The Governor and Commander in Chief sent an urgent request for the broadcast to be checked, to establish whether the security measure had been compromised. According to the response the BBC monitoring service was unable to evidence of the statement but could not give an absolute guarantee that the comment was not made.  An immediate review of security measures has been organised.  However, questions remain as to how such information reached Germany.

Meanwhile initial interrogation of two Italian airmen taken prisoner yesterday has cast doubt on the reported build-up of invasion forces in Sicily. Surveys by Malta’s reconnaissance aircraft have also failed to support recent intelligence reports.  Malta’s military chiefs are beginning to wonder whether the invasion report has been deliberately circulated by the enemy.

BUS SERVICE FACES MORE CUTS

Malta’s bus timetable has been further cut back as from today. According to the announcement, the measure is due to the need to exercise economy in the consumption of all essential articles, especially in petrol. There will now be no buses between 1130am and 2pm, except at weekends.

AIR RAIDS DAWN 9 JUNE TO DAWN 10 JUNE 1941

Weather  Fine and warm.

Early AM  Air movement monitors pick up four SM 79 bombers being ferried from Sciacca to Castel Benito, which are plotted on course to pass 30 miles west of Malta. Four Hurricane fighters are sent to attack and intercept the bombers 50 miles south of the Island.  They shoot down one SM 79 in flames into the sea.  A second is last seen breaking from the formation in a sharp dive, apparently out of control.  Two other SM 79s are badly damaged.  One Hurricane is damaged and ditches in the sea.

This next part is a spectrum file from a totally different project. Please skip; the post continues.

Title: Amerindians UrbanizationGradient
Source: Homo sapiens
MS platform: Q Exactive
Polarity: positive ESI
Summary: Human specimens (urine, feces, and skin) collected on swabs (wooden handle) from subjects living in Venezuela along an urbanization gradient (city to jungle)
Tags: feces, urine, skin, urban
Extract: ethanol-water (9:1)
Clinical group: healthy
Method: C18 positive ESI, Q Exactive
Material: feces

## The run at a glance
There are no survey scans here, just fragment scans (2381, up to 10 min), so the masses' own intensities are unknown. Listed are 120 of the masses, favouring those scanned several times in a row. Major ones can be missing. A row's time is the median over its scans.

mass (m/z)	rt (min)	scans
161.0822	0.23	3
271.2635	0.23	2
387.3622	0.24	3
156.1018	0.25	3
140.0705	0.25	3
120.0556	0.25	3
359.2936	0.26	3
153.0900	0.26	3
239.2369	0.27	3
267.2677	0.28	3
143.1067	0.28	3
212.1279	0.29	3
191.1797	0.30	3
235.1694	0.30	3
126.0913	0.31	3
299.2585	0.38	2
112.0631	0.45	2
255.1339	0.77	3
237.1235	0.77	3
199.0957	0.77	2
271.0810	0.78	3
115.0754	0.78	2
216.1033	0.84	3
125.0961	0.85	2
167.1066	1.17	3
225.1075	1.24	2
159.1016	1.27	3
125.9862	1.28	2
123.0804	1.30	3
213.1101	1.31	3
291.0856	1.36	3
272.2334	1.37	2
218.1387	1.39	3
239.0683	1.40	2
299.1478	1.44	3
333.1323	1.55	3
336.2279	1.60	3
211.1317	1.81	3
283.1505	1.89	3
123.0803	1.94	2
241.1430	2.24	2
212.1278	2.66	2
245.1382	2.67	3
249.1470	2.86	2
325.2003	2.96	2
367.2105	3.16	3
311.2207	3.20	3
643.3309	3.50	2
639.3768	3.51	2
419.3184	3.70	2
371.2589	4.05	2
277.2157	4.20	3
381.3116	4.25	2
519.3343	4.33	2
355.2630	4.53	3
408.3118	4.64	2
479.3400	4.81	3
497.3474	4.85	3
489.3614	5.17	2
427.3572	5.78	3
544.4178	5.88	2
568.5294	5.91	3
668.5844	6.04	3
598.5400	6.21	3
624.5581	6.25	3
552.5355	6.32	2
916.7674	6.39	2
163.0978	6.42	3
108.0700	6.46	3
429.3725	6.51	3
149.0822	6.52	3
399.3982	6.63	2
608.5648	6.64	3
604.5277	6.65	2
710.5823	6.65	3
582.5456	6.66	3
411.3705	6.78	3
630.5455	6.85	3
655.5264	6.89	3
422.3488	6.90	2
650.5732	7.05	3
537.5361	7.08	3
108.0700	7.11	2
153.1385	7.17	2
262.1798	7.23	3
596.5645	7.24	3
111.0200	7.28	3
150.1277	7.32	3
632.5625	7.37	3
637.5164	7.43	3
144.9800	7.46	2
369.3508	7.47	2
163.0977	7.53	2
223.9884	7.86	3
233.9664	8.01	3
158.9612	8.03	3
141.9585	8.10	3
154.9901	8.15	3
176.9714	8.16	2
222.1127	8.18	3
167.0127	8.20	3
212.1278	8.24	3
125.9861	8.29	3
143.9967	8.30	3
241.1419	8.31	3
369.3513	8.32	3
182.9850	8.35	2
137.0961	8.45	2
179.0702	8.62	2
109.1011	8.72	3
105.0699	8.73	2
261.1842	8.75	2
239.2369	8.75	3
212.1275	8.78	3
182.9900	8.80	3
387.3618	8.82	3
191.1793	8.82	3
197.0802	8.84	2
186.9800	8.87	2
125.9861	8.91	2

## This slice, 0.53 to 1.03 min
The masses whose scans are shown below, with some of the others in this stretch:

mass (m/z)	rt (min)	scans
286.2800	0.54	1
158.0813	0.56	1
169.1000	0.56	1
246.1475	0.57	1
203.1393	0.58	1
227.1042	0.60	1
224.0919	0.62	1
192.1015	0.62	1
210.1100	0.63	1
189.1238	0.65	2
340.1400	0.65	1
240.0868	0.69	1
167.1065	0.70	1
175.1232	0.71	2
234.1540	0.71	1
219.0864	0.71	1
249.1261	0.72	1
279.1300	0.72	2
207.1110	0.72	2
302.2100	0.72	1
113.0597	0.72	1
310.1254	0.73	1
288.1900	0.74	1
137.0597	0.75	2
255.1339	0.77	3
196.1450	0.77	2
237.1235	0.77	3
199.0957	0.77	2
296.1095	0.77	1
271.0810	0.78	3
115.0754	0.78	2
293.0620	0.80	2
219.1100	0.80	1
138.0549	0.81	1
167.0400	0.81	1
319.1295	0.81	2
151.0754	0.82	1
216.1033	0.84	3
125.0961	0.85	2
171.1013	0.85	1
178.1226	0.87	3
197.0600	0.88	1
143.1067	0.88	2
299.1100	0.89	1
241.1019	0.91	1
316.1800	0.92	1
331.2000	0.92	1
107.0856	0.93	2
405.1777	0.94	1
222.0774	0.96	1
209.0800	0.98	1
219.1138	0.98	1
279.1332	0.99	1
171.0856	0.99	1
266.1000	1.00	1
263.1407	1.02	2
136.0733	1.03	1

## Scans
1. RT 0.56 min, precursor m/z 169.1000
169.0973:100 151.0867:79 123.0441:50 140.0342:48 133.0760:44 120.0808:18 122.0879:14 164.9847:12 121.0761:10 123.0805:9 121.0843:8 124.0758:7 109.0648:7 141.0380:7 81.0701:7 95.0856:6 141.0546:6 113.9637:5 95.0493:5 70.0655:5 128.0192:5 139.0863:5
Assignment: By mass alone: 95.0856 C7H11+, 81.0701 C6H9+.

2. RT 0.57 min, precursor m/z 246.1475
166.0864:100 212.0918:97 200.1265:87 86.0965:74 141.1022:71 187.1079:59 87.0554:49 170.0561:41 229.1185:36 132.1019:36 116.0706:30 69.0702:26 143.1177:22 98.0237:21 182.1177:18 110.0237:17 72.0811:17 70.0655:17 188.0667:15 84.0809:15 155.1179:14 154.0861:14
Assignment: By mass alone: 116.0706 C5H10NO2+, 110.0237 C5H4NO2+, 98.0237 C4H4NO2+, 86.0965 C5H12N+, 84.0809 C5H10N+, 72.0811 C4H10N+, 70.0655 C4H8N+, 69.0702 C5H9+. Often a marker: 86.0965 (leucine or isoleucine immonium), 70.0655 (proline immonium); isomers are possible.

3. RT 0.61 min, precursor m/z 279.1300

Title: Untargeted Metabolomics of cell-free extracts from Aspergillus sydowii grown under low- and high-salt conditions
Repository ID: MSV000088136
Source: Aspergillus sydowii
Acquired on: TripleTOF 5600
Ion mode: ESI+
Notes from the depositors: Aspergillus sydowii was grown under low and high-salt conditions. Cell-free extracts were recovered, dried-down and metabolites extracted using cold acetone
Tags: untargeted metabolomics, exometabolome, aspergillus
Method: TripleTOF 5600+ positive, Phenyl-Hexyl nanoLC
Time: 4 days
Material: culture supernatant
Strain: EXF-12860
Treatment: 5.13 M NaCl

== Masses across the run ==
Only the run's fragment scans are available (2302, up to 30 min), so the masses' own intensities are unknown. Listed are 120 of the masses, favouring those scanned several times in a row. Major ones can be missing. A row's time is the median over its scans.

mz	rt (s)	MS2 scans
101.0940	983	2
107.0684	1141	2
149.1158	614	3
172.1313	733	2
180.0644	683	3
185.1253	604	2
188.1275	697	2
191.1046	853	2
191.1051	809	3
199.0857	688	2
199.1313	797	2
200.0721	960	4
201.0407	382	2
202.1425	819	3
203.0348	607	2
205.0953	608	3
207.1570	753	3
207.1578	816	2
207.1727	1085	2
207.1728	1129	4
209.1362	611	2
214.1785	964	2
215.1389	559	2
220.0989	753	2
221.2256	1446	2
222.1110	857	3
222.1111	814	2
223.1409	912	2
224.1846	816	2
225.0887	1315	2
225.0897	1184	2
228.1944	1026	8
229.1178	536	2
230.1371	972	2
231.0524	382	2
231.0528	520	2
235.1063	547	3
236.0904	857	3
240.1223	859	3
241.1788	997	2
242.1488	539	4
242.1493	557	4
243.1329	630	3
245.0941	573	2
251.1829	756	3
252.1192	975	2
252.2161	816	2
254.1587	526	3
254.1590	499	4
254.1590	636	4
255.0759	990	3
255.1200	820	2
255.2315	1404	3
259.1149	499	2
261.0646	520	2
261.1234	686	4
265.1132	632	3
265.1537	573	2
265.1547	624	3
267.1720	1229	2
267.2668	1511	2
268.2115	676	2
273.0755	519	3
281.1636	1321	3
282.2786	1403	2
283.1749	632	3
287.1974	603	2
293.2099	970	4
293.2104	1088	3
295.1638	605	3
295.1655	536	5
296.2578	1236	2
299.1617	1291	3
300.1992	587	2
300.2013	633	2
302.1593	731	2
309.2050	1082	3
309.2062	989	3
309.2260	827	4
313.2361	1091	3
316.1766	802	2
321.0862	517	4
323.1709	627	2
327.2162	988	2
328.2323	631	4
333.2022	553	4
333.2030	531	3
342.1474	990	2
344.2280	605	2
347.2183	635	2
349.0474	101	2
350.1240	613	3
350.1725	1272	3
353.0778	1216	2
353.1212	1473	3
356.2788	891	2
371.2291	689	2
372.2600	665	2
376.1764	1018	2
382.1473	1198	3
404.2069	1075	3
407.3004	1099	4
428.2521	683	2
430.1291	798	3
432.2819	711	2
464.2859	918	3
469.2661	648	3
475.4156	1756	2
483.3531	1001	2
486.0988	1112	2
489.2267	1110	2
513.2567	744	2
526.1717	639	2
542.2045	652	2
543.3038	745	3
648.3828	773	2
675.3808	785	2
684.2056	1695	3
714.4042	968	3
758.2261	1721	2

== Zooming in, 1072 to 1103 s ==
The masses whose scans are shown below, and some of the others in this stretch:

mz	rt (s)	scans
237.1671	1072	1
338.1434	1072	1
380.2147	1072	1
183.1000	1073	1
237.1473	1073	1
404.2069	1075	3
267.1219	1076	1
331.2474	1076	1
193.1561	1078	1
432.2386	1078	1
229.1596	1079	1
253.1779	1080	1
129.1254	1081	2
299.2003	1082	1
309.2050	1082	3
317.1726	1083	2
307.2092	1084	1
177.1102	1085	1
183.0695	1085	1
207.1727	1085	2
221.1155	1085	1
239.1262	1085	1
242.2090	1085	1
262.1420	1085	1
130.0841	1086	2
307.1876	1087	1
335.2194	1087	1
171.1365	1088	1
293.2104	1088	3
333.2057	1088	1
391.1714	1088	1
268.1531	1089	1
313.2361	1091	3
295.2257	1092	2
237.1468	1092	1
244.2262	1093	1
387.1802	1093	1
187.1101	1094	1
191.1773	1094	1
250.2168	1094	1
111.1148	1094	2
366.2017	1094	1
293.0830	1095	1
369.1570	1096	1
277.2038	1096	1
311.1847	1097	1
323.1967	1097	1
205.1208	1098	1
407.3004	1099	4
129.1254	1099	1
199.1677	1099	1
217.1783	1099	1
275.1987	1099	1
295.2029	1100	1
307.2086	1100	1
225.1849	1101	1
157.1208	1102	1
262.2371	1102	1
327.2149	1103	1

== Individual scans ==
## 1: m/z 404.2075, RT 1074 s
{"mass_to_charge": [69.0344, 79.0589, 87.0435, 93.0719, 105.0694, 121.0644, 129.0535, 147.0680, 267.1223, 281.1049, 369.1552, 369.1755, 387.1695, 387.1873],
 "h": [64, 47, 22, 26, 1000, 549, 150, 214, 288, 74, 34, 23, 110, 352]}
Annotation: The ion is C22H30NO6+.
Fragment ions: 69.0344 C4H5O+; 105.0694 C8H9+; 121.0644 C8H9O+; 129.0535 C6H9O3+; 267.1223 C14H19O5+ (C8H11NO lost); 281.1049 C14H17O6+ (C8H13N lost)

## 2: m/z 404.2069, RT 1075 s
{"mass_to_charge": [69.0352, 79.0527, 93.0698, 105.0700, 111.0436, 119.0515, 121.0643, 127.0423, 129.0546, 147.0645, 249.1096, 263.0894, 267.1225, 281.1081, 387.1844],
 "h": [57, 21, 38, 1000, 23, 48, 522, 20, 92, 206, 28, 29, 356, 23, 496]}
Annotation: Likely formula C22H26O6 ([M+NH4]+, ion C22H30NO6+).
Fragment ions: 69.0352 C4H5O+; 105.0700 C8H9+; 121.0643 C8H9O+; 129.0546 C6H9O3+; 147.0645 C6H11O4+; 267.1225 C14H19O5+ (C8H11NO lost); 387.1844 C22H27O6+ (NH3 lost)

A search for survivors finds the Hurricane pilot uninjured. One Italian crew is rescued from the sea.  One of two Swordfish of 830 Squadron taking part in the search has to make an emergency landing on the sea; all the crew are rescued. 

Enemy search aircraft are monitored all afternoon to the south of the Island but Hurricanes are unable to intercept.

Military casualties  Captain Norman H Poole, 12th Field Regiment, Royal Artillery.

OPERATIONS REPORTS MONDAY 9 JUNE 1941

AIR HQ Arrivals 1 Wellington, 1 Cunliffe Owen Flying Wing, 1 Beaufighter. Departures 2 Blenheim, 2 Beaufighter. 69 Squadron 3 Marylands on reconnaissance, one on shadow patrol; 1 Hurricane on photo-reconnaissance.  2 Blenheims on search to attack convoy but failed to locate.  

HAL FAR 1 Swordfish 830 Squadron force-landed in the sea. The crew were picked up safely and returned to Hal Far.

FORTRESS ROYAL ENGINEERS  Bomb Disposal UXB reported 0; dealt with 5 (15kg).

1st Bn KINGS OWN MALTA REGIMENT  All ranks going to Gozo on leave are reminded that they must report on arrival to Headquarters, Gozo Training Camp, The Citadel, Rabat. Officers visiting the Training Camp, Gozo, on duty should whenever possible give 24 hours’ notice of their arrival.  The increasing number of respirators, A/G and steel helmets lost is reaching serious proportions.  The losses have resulted in failure to abide by the procedures in correctly marking the equipment.

 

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Posted by on June 9, 2021 in 1941, June 1941

 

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8 June 1941: Malta Civilians Warned to Prepare for Invasion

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MALTA BETTER PREPARED THAN CRETE, GOVERNOR TELLS CIVILIANS